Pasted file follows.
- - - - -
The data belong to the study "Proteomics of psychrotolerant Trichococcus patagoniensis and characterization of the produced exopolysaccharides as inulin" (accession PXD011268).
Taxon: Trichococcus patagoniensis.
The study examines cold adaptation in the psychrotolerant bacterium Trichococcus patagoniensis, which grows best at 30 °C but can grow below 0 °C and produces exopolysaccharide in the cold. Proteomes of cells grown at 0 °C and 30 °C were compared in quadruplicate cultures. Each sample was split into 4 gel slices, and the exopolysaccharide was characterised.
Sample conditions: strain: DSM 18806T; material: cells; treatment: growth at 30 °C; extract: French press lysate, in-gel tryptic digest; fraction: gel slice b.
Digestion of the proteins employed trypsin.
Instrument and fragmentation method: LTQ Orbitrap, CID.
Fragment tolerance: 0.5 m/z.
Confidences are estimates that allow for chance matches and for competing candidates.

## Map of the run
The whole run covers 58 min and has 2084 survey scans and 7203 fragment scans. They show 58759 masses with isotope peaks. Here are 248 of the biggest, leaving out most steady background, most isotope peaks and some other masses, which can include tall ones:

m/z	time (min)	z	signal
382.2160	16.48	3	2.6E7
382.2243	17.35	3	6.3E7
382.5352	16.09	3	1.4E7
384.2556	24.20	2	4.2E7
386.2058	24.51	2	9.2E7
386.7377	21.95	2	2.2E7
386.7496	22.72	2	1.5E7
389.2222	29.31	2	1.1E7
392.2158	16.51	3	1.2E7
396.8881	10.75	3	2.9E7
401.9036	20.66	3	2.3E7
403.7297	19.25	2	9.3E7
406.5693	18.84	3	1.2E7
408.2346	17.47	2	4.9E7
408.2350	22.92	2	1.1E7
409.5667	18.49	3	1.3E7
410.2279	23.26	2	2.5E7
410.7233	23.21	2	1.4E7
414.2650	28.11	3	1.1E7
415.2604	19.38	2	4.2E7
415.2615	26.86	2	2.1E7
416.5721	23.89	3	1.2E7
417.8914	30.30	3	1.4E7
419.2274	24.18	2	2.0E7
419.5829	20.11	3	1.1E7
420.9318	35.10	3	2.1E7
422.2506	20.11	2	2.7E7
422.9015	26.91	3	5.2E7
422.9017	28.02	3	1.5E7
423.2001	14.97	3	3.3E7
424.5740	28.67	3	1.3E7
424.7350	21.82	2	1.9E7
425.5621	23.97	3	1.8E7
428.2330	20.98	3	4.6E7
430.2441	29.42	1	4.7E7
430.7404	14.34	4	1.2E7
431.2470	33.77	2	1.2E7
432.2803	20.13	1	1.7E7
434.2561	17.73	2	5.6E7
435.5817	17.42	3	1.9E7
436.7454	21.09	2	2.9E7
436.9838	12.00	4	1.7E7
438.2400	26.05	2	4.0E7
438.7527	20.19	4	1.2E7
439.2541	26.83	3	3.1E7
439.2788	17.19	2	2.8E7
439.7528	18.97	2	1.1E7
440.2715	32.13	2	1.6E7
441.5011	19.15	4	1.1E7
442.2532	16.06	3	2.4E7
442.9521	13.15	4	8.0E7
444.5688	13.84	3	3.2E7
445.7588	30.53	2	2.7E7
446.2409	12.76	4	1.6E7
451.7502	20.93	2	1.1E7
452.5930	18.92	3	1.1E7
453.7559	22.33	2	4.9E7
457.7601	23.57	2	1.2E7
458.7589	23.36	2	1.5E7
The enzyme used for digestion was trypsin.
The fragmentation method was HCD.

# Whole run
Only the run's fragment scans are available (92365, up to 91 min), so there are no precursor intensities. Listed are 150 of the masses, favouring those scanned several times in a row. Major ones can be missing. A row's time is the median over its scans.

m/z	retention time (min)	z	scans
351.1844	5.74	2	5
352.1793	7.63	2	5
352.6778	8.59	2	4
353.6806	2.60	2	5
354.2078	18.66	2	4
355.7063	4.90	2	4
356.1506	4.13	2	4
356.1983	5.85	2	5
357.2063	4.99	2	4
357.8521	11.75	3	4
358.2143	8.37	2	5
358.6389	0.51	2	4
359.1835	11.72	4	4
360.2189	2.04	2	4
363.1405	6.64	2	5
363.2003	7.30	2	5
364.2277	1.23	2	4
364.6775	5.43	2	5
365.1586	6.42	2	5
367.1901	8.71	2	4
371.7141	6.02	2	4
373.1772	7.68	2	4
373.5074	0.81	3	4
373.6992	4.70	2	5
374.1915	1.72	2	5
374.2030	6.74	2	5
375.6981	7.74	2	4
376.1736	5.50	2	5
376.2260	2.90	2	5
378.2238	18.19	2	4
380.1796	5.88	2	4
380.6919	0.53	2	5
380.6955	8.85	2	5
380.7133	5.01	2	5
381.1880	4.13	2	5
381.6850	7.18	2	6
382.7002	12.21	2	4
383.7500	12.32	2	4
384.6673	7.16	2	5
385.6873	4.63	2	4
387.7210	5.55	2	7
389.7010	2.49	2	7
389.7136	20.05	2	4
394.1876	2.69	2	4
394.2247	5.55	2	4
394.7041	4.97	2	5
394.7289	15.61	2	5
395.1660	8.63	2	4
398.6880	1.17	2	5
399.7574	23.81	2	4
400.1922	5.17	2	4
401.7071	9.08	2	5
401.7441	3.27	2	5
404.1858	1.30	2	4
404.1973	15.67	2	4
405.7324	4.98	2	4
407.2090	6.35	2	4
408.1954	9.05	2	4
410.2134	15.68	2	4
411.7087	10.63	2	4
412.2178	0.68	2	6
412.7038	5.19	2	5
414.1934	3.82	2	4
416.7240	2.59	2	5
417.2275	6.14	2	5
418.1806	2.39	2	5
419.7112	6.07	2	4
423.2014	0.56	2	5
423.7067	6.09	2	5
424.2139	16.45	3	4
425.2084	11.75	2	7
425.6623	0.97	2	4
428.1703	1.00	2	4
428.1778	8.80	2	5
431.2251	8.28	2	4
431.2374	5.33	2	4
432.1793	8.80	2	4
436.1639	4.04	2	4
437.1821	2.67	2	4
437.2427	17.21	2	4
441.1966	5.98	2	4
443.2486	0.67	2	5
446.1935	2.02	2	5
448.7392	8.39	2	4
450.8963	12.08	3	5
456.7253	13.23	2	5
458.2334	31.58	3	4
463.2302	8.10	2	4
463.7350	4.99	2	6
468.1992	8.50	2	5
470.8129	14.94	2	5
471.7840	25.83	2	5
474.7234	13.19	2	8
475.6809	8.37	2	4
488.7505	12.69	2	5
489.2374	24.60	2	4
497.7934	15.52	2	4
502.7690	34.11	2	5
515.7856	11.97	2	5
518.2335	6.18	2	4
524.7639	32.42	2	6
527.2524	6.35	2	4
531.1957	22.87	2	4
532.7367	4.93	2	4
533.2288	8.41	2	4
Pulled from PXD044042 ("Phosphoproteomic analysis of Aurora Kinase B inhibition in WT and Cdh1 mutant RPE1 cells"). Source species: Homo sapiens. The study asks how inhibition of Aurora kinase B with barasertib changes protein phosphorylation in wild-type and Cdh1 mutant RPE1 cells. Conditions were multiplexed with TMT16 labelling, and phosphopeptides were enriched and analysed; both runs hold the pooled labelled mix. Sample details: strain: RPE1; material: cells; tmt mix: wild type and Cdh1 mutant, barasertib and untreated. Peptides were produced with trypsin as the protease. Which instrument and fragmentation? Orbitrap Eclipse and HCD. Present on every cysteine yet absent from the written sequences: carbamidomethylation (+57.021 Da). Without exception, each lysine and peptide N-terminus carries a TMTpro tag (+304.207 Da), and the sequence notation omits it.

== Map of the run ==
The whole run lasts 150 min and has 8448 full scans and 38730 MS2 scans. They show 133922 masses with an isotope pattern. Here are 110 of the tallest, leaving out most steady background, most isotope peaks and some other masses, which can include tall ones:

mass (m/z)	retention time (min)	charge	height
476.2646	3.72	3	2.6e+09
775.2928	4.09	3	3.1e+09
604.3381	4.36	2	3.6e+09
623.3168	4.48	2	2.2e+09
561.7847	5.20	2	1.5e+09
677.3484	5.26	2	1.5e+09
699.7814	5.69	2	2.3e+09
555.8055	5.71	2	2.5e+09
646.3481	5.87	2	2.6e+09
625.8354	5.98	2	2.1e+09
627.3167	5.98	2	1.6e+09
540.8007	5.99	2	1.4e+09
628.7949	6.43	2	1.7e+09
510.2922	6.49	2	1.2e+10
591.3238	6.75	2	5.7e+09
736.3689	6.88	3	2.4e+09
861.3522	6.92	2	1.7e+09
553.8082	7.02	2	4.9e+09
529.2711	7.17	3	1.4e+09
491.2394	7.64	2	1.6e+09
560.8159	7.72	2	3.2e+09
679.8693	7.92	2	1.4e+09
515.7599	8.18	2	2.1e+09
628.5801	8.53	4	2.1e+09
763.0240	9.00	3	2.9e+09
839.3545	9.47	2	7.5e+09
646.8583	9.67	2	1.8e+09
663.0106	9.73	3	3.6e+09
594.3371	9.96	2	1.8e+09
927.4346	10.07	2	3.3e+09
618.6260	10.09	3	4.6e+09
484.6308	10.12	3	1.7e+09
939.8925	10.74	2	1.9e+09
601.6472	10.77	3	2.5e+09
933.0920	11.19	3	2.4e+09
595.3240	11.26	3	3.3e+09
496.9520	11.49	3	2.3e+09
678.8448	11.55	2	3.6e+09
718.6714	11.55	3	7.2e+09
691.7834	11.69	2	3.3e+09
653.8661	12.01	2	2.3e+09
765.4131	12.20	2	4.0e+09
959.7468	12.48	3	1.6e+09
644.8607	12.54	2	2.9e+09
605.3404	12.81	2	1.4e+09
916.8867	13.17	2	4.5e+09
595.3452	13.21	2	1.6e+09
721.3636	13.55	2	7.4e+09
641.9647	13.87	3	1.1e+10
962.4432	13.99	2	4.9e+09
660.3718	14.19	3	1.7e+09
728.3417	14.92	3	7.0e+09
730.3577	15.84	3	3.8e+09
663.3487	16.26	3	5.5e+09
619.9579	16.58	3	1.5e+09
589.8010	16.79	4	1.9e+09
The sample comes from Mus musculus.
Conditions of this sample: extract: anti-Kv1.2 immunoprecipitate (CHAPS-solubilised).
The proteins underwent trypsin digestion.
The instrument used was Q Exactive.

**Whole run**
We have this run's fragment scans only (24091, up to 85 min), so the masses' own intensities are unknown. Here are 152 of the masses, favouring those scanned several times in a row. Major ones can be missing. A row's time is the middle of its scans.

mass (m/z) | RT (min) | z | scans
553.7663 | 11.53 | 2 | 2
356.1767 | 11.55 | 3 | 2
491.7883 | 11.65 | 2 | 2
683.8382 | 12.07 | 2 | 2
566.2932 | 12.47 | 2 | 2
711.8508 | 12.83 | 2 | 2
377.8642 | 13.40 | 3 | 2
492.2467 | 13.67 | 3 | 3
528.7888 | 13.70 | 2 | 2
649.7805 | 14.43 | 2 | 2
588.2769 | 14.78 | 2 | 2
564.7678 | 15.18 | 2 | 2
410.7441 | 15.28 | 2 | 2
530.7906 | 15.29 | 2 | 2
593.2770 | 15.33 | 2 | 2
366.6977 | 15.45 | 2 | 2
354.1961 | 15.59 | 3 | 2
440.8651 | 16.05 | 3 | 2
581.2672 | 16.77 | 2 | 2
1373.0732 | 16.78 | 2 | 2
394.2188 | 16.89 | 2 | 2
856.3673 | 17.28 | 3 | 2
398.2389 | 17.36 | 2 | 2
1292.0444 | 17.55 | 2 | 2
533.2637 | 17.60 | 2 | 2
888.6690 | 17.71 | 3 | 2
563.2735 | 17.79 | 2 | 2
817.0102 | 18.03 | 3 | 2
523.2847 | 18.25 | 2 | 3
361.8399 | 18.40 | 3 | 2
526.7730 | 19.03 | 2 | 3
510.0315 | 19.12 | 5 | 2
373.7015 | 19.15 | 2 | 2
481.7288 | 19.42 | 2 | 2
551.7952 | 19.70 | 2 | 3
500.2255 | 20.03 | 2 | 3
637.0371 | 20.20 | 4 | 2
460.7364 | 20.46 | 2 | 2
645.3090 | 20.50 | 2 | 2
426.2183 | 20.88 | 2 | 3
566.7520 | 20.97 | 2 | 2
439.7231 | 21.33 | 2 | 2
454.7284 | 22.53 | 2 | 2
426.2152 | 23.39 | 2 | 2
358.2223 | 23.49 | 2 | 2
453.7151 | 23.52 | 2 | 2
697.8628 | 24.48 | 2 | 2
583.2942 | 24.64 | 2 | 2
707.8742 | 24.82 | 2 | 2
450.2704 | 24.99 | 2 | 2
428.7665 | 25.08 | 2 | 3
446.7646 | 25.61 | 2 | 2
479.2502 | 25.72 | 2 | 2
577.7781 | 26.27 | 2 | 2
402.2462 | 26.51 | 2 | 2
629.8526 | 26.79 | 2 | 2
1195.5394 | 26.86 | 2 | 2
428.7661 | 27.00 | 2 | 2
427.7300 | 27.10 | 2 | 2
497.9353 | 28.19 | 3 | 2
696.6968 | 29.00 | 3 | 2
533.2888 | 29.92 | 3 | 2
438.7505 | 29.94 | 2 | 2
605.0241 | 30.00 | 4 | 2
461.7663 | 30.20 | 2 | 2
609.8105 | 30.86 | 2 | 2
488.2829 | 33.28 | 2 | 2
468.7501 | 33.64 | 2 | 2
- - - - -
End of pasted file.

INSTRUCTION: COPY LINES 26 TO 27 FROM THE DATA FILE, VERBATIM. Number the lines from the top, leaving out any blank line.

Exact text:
408.2350	22.92	2	1.1E7
409.5667	18.49	3	1.3E7